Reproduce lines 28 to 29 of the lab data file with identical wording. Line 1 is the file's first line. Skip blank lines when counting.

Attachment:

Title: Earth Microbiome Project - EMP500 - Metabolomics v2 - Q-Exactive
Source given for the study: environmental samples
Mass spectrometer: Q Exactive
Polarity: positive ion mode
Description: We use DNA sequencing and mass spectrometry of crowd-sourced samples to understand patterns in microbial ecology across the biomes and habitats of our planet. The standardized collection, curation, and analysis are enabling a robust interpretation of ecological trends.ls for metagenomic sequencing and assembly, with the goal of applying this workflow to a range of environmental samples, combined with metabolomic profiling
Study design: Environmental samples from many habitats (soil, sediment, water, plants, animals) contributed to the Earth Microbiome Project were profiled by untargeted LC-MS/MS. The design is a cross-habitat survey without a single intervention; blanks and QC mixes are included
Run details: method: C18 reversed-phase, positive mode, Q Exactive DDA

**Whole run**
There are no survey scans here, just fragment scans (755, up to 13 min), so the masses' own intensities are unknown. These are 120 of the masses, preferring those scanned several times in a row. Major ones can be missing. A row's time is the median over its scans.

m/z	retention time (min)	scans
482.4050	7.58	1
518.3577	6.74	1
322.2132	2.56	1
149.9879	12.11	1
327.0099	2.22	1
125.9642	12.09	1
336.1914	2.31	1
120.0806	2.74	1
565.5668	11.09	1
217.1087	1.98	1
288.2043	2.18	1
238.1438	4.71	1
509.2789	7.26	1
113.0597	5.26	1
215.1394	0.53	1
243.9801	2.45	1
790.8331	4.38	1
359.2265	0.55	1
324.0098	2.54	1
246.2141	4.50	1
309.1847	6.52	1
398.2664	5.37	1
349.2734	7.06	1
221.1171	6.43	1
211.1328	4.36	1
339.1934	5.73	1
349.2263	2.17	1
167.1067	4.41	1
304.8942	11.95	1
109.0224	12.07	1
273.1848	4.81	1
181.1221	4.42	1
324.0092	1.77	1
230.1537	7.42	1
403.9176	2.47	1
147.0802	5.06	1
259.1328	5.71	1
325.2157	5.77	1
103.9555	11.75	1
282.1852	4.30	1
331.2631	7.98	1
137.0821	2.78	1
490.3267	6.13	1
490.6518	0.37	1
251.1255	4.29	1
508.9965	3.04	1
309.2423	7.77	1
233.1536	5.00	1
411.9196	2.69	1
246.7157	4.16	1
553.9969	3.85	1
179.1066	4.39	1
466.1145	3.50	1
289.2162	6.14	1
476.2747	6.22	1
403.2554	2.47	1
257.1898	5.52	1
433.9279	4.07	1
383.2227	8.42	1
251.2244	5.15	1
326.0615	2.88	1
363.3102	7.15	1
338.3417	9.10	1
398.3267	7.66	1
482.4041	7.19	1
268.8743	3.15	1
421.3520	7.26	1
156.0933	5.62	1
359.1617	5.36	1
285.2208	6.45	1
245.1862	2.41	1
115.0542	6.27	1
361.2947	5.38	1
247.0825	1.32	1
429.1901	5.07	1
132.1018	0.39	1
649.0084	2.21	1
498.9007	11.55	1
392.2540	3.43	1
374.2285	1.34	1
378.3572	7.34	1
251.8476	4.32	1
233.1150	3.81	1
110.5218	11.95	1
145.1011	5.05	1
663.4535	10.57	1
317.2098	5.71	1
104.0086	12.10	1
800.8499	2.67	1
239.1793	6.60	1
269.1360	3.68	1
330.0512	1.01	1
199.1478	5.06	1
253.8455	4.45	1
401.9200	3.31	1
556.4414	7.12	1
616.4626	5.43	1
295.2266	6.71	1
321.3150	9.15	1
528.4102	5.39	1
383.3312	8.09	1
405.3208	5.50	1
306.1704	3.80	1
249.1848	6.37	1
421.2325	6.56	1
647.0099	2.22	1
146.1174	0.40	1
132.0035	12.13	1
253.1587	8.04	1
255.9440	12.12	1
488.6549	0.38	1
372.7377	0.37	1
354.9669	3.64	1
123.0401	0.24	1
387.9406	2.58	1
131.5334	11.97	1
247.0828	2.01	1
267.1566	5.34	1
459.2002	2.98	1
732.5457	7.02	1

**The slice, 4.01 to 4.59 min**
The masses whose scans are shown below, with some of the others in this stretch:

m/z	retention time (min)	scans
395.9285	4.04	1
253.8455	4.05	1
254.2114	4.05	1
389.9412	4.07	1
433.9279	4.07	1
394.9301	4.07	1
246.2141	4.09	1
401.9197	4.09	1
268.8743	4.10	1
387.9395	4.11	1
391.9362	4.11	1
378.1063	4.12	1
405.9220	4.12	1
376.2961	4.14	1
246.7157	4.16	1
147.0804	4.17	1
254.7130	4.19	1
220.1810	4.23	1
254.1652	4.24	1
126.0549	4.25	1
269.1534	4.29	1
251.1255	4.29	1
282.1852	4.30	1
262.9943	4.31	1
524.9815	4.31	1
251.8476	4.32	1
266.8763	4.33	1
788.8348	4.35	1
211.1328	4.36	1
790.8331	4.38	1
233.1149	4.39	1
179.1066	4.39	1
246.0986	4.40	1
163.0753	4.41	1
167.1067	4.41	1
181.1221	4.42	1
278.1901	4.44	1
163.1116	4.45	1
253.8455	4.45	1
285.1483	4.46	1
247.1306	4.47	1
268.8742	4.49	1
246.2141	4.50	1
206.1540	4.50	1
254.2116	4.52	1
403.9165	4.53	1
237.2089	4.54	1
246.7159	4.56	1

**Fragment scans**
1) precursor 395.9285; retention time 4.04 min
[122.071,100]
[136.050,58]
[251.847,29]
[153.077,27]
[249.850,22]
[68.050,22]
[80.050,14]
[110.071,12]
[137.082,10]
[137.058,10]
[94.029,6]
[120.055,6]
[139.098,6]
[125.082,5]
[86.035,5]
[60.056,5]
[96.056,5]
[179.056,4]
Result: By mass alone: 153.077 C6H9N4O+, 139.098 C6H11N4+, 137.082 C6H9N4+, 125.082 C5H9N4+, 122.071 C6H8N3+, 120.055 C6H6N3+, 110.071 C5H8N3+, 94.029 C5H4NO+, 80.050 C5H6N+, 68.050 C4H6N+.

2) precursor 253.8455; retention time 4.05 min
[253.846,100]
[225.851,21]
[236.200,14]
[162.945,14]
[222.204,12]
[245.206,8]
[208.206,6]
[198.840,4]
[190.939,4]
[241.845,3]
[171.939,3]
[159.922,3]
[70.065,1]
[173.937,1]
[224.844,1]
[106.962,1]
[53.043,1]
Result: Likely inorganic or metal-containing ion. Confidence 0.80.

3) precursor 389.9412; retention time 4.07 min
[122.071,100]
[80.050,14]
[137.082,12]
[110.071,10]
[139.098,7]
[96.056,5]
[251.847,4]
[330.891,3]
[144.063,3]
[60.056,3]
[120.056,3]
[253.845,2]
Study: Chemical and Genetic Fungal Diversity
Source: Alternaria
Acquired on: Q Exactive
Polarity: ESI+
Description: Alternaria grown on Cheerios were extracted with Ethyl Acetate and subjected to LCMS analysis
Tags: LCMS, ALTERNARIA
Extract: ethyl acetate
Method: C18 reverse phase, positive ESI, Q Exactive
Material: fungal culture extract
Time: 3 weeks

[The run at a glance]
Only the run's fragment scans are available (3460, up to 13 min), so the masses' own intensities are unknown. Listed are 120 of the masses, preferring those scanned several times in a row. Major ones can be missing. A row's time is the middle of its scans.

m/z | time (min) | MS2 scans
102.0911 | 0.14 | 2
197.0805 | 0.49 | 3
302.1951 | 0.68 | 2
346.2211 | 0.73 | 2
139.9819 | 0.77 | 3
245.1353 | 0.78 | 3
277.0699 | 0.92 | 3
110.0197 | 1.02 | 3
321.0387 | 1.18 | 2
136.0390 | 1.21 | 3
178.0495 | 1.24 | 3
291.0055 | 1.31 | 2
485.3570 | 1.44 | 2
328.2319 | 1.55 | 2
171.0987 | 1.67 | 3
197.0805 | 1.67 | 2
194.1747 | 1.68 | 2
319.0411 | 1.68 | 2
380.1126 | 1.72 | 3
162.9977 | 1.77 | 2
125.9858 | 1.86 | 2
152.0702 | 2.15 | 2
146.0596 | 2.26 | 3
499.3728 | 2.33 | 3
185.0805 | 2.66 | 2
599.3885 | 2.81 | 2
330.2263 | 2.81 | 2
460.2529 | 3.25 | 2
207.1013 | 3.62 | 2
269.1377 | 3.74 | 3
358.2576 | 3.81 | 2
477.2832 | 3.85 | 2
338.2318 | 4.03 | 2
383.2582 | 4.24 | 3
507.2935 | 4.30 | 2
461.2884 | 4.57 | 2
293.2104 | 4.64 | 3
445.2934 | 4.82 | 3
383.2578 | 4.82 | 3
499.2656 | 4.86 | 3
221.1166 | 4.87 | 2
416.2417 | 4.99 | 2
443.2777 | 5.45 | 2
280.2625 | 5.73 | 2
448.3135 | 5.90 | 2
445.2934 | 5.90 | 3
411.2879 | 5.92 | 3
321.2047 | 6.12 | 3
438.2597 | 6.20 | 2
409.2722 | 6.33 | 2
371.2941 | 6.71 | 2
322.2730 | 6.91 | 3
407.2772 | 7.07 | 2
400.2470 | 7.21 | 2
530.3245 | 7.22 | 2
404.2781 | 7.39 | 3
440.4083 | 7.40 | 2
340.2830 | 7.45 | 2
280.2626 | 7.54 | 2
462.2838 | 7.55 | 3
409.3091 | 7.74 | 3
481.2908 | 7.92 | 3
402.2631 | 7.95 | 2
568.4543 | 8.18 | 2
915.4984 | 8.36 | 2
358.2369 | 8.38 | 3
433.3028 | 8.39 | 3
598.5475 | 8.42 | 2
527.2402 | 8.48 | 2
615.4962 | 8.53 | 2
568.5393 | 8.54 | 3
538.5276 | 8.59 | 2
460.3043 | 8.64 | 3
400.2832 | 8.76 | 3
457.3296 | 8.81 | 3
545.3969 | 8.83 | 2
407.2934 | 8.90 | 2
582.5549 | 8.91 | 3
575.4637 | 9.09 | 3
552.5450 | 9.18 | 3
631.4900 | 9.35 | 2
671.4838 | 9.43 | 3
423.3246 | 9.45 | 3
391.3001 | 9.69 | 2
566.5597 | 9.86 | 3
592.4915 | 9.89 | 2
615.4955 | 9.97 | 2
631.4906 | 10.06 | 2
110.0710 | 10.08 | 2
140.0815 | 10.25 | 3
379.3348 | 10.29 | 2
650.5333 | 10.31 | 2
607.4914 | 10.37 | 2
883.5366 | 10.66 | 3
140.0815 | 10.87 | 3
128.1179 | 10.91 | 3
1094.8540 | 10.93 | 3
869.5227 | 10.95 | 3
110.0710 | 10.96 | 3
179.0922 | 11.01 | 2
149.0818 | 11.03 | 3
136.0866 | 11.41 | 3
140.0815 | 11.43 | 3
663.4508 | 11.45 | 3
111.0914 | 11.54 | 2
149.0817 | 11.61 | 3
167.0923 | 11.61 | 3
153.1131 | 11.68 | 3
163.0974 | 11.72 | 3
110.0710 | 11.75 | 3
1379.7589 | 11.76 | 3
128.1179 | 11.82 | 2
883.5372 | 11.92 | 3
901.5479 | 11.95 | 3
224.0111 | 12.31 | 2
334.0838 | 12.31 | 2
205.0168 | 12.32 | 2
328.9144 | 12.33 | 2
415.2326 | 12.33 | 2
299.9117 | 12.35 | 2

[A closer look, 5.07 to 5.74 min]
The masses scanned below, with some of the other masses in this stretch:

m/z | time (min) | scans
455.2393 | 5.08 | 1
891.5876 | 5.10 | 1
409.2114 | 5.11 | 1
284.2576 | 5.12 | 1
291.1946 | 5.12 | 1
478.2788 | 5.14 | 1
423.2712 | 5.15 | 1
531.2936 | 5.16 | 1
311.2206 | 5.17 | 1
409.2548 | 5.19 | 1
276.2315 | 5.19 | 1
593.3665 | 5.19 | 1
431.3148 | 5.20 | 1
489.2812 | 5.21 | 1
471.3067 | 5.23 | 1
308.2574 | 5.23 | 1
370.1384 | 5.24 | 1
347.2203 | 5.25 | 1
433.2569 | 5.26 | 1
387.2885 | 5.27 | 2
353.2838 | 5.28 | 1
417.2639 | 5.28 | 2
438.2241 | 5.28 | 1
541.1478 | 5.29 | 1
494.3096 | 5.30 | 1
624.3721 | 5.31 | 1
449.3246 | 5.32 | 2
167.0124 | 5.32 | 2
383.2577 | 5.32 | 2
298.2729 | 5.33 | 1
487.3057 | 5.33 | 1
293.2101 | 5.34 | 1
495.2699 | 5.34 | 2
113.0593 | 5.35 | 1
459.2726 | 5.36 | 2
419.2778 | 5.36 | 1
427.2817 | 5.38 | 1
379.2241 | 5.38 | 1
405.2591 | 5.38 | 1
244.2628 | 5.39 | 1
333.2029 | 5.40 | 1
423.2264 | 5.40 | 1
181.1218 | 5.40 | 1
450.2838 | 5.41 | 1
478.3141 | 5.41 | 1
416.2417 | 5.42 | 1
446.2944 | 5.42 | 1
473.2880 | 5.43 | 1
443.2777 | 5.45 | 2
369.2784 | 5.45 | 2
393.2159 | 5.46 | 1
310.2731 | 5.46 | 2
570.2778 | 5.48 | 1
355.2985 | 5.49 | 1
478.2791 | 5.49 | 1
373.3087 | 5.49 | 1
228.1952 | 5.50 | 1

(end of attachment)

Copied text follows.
359.2265	0.55	1
324.0098	2.54	1